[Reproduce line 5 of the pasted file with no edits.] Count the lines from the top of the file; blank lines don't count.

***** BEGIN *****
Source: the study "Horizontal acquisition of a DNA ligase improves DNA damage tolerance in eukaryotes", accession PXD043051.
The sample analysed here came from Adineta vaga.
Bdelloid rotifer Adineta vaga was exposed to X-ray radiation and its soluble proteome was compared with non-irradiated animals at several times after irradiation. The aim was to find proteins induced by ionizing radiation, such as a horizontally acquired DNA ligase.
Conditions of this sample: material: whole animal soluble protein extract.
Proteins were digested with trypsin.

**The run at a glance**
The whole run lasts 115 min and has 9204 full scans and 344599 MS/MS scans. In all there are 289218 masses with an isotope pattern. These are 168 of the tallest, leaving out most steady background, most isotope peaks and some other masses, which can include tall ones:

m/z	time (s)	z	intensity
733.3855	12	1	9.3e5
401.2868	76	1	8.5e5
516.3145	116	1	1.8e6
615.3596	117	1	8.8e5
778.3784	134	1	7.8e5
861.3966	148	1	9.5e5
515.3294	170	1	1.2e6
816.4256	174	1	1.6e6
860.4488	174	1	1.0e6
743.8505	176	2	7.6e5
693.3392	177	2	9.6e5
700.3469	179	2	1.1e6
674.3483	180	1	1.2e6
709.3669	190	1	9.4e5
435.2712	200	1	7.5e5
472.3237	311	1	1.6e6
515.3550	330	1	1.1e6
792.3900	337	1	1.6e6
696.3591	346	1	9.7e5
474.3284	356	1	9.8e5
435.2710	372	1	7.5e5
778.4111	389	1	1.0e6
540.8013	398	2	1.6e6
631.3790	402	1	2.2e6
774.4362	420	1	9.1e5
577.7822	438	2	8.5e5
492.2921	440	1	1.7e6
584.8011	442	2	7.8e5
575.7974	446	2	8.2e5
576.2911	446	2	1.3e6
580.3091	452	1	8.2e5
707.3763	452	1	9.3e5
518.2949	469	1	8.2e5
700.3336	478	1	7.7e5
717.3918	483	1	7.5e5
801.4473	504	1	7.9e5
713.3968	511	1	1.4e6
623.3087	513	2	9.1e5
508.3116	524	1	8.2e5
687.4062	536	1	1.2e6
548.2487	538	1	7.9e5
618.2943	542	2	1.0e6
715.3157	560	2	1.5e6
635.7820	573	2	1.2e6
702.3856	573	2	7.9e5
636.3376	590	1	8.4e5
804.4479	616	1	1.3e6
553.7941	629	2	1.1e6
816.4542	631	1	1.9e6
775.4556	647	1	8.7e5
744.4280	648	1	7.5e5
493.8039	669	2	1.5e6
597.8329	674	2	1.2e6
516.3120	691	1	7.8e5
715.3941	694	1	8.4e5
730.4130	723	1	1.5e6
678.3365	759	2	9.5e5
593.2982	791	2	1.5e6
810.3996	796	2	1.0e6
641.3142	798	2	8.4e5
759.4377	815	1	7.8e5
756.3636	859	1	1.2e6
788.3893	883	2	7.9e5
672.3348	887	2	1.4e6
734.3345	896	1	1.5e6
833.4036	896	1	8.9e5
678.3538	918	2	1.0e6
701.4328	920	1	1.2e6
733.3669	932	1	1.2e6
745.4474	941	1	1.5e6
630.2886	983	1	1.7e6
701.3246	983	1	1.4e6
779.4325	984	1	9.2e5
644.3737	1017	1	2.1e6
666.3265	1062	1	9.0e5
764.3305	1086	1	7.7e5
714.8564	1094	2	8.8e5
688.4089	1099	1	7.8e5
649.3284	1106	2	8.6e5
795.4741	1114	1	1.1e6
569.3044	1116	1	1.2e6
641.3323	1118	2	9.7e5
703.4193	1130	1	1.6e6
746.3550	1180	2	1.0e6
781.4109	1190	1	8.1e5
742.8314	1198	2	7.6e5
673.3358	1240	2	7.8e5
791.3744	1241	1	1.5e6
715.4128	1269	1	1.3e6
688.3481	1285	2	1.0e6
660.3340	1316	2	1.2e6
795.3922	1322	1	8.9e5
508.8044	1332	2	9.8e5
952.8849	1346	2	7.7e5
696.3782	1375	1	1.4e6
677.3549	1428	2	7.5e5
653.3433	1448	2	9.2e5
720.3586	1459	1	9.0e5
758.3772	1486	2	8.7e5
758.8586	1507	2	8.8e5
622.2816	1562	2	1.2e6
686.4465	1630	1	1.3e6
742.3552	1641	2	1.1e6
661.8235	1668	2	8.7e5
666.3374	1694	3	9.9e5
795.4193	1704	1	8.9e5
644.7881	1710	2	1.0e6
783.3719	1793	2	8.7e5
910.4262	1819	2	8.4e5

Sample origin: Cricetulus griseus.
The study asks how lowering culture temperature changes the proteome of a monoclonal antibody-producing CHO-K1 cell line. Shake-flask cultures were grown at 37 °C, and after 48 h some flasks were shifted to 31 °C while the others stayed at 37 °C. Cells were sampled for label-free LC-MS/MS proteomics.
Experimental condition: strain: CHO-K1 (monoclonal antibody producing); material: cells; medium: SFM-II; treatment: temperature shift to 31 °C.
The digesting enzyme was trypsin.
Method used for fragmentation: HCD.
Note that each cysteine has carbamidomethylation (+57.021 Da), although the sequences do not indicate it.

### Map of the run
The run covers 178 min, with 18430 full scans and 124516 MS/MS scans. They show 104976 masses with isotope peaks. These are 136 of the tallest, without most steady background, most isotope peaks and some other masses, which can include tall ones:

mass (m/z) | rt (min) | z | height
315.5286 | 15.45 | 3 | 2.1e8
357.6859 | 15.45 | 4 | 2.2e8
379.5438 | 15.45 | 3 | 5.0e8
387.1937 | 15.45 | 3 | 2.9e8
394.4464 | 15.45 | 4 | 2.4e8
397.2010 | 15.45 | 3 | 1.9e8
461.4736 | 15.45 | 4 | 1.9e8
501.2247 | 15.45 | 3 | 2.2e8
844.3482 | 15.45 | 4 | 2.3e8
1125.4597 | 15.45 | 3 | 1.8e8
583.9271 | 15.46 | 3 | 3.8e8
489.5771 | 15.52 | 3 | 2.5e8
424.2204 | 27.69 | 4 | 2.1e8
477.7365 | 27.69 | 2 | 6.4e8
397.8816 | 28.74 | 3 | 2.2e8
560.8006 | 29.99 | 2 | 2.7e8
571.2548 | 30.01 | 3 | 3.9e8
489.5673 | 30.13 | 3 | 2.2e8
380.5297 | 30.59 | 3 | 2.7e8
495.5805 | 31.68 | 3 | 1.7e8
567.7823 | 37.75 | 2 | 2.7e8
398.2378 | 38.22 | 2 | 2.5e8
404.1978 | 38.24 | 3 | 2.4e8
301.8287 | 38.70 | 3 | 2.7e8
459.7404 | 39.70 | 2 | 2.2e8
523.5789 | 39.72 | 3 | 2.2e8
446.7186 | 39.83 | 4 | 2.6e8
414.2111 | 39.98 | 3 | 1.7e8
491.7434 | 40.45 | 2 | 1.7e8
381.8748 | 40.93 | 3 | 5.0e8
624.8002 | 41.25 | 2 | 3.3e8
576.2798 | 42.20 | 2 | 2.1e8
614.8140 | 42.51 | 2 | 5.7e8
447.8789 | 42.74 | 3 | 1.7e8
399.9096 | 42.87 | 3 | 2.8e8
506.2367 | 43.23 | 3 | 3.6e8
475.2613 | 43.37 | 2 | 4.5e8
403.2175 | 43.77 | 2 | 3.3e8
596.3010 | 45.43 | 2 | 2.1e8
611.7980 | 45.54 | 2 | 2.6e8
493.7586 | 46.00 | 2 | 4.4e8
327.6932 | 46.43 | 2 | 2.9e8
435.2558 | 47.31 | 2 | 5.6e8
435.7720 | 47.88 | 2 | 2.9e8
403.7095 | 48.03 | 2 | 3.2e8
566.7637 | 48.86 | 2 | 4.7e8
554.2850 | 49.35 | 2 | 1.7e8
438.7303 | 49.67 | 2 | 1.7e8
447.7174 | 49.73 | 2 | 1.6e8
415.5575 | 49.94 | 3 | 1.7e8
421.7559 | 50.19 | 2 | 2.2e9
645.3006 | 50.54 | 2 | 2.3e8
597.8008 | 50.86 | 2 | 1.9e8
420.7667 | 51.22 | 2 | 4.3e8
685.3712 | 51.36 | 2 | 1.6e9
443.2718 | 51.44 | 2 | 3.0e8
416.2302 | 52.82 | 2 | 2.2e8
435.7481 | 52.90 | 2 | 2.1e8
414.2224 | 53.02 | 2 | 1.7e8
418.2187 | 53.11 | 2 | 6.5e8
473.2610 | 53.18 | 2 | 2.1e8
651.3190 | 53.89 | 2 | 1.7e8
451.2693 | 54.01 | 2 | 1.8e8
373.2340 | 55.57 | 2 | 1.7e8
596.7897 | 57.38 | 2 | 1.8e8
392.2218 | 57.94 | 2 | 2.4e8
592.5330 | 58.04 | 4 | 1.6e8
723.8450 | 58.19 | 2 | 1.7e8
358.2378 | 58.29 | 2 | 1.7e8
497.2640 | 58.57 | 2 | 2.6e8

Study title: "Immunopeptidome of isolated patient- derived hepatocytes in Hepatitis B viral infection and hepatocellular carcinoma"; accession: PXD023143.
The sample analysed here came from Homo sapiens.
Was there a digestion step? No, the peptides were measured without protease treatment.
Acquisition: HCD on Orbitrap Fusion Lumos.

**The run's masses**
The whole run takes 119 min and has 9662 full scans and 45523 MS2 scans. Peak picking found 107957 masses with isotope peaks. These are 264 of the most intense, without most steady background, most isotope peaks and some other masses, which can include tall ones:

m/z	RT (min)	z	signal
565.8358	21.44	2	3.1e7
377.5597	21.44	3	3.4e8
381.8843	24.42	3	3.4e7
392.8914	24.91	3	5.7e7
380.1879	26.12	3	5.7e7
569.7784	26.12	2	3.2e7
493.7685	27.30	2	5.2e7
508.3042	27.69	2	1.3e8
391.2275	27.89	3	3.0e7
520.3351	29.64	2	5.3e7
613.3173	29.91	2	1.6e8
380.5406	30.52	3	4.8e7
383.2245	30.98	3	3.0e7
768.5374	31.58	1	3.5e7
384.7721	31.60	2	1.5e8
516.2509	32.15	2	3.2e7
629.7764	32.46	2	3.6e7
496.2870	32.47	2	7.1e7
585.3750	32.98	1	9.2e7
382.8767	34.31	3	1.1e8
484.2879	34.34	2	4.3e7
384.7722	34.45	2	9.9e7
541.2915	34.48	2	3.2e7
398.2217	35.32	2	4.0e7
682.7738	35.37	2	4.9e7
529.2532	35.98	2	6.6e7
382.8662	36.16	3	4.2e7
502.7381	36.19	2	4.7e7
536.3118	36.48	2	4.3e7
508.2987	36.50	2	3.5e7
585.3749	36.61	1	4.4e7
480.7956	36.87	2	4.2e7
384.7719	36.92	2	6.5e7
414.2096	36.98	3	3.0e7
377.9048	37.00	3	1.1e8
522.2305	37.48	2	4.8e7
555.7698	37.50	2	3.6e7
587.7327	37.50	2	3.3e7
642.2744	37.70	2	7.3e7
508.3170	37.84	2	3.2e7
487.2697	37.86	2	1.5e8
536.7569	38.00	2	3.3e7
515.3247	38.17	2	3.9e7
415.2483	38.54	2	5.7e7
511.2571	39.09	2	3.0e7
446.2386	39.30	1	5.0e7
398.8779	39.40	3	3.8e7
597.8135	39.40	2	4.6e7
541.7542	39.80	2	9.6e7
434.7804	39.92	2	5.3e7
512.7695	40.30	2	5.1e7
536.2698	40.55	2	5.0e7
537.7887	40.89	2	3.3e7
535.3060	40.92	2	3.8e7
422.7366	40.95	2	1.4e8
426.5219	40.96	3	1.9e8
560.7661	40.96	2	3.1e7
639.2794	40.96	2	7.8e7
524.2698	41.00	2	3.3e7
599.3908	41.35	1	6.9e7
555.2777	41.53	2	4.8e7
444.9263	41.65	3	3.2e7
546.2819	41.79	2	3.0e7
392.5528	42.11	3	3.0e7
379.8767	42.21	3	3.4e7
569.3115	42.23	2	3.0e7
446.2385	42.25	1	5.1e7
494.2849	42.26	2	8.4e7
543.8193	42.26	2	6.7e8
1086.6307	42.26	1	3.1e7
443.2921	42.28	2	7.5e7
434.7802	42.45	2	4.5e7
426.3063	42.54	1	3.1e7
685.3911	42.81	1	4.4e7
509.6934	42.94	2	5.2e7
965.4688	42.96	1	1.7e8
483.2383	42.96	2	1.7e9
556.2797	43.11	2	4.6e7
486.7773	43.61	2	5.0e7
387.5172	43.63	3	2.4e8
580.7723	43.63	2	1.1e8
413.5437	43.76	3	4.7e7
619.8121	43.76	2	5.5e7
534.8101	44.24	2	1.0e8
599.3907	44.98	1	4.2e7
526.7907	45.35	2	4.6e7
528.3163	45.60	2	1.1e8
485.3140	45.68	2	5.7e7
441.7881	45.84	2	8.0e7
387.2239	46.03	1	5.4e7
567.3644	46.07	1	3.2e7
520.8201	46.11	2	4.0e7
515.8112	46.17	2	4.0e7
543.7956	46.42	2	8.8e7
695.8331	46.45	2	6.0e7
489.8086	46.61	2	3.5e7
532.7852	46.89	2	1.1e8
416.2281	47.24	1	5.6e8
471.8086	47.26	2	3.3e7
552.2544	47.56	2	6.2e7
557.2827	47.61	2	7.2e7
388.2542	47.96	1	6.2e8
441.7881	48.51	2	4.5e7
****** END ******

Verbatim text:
Proteins were digested with trypsin.